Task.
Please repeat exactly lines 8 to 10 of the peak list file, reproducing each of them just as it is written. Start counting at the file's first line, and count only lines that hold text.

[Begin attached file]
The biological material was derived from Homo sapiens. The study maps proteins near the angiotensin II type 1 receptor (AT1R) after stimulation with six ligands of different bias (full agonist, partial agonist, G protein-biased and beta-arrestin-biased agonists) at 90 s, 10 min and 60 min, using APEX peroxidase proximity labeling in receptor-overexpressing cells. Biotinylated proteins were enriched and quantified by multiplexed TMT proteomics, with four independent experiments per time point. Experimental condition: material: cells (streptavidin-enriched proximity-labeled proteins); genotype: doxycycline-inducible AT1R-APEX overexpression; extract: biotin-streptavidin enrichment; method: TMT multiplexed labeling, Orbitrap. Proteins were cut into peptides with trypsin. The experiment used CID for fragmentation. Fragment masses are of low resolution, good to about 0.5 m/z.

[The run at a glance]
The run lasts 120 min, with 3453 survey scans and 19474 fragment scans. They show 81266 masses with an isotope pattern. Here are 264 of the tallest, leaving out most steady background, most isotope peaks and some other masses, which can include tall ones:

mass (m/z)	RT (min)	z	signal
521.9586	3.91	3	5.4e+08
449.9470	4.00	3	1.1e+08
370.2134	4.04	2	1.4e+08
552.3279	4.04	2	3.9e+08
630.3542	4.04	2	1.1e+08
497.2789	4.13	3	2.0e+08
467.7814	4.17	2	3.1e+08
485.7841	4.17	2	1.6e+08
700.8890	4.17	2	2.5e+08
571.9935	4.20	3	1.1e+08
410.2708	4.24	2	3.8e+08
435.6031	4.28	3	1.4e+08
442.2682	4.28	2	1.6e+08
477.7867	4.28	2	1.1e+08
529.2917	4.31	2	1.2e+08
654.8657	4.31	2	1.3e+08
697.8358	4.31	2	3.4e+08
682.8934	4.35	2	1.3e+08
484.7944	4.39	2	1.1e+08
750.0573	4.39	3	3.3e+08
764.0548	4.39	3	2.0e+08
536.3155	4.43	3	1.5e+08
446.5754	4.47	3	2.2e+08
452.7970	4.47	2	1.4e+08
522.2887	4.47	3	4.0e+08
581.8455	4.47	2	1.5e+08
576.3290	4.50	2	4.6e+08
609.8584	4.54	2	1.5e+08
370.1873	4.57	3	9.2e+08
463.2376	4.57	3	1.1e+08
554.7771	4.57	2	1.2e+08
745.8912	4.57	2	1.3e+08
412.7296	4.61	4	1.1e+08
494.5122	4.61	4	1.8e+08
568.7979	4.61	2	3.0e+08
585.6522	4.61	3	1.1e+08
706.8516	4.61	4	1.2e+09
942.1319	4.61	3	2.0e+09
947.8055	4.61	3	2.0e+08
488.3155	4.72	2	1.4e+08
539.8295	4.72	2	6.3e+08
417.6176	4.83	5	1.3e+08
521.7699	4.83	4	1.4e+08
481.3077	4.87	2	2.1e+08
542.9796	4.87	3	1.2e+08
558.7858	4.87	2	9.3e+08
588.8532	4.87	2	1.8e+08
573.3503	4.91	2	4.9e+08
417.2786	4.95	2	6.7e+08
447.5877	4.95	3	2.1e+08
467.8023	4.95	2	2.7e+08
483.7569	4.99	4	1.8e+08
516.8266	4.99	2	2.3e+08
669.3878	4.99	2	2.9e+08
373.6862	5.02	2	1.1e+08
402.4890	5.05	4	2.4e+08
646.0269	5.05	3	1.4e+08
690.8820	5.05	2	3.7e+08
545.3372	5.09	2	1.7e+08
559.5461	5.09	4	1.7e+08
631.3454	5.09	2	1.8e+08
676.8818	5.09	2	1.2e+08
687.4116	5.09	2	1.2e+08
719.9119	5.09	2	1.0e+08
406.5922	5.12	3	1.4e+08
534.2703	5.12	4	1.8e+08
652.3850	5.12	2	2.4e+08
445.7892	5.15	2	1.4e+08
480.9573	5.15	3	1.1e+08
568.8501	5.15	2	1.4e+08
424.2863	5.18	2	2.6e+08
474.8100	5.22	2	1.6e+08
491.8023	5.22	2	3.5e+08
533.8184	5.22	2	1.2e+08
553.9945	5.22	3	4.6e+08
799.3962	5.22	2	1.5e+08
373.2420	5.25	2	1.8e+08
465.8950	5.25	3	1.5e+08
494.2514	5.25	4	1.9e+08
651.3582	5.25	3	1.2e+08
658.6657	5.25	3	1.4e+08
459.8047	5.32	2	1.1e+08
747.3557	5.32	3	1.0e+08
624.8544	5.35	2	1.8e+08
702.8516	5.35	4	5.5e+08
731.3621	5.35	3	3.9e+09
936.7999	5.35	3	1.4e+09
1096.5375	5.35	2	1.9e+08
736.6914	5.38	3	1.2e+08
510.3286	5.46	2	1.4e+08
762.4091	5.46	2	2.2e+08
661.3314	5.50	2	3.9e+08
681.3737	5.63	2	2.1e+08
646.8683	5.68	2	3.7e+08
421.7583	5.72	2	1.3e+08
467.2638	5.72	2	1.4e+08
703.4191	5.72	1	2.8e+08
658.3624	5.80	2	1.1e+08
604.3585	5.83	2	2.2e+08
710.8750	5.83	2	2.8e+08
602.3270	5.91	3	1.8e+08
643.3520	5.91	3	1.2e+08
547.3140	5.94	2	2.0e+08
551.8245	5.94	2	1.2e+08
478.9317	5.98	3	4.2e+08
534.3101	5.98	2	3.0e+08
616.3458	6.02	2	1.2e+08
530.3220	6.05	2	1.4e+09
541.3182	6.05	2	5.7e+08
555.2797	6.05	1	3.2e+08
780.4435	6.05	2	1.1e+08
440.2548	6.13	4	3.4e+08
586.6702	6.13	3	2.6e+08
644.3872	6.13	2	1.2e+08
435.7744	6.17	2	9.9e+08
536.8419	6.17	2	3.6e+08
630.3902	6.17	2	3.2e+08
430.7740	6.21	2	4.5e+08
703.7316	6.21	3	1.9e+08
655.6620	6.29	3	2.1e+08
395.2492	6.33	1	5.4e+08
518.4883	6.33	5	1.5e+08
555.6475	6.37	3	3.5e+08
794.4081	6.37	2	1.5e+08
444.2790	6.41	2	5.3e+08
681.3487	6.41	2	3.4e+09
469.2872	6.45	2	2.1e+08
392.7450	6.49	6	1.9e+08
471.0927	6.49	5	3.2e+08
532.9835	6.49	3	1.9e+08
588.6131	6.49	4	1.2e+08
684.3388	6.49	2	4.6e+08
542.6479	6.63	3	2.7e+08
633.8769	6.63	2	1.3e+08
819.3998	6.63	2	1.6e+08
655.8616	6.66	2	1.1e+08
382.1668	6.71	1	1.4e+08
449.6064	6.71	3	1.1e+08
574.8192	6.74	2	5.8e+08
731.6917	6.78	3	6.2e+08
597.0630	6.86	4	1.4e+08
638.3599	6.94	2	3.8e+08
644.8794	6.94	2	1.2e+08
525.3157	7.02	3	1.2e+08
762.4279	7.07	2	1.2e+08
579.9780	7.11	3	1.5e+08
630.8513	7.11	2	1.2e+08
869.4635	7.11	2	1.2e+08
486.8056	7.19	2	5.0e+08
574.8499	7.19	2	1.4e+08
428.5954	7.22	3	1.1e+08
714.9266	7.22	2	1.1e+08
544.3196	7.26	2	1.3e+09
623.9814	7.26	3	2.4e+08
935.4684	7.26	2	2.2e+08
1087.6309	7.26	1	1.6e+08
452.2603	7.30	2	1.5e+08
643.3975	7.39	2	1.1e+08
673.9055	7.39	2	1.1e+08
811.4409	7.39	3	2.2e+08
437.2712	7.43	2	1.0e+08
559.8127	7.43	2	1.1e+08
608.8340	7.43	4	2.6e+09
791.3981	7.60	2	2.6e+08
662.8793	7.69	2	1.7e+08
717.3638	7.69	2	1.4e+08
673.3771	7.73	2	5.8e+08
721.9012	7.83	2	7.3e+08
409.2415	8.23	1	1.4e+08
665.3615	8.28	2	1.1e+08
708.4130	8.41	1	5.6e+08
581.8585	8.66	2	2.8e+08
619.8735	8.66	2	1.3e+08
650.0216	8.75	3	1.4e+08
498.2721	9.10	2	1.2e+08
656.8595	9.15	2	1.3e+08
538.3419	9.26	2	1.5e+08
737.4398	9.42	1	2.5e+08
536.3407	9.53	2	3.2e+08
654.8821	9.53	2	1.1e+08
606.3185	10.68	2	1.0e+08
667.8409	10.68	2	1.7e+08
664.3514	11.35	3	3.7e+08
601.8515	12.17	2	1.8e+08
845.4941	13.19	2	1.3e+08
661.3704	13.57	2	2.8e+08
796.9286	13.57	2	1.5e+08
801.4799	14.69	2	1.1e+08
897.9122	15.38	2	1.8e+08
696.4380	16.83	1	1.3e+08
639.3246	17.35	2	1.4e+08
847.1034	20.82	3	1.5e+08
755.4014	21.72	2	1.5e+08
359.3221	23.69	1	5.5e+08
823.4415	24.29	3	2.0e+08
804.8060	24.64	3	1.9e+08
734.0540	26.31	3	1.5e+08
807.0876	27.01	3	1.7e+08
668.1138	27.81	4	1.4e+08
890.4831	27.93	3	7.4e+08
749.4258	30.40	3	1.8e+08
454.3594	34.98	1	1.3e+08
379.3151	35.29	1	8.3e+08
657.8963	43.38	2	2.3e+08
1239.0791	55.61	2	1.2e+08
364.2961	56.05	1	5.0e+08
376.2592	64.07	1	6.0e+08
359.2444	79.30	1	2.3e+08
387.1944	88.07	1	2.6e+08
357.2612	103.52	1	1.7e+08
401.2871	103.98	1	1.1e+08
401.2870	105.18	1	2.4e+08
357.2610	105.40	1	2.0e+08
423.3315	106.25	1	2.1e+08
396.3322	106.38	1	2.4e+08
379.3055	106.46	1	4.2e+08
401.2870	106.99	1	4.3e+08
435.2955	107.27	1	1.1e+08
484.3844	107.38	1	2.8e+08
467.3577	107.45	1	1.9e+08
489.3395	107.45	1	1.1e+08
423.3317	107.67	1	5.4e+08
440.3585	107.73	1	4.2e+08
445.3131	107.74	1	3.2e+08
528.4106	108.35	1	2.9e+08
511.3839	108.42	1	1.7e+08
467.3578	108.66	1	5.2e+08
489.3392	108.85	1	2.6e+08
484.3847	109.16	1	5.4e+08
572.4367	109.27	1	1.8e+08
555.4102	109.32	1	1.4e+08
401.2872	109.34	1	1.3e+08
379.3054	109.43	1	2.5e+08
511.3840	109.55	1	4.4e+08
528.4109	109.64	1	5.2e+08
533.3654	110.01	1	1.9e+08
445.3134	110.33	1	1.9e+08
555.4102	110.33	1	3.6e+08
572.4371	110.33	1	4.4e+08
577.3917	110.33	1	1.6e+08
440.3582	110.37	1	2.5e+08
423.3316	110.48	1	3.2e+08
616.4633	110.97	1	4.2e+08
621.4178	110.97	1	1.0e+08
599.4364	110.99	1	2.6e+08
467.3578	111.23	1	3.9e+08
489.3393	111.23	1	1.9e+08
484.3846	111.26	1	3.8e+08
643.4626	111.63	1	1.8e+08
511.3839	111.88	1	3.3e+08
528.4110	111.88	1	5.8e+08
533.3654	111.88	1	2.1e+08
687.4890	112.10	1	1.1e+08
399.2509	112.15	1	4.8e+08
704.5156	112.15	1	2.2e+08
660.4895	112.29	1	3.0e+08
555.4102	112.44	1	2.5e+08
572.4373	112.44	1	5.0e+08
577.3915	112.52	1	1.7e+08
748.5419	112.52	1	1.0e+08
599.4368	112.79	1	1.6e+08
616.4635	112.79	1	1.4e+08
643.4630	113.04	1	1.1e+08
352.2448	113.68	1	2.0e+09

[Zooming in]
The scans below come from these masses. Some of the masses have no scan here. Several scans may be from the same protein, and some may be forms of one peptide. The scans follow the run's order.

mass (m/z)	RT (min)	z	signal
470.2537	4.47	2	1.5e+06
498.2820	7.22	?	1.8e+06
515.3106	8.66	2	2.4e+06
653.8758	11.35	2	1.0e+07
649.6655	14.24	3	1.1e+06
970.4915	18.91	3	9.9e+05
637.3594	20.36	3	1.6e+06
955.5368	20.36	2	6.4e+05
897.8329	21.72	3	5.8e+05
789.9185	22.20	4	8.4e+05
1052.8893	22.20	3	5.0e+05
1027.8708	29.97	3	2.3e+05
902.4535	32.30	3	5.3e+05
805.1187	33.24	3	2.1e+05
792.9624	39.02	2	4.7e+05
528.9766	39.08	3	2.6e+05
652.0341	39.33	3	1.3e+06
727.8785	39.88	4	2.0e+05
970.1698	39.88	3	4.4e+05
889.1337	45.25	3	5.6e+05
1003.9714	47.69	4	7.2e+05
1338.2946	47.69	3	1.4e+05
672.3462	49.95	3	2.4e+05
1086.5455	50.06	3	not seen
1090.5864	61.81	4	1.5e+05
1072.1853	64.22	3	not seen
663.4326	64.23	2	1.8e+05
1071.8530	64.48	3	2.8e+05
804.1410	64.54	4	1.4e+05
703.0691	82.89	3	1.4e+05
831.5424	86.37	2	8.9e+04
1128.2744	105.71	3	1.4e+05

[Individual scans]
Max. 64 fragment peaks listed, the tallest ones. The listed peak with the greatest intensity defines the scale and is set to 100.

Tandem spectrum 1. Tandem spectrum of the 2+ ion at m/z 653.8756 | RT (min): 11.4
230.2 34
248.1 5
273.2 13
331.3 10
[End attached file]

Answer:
552.3279	4.04	2	3.9e+08
630.3542	4.04	2	1.1e+08
497.2789	4.13	3	2.0e+08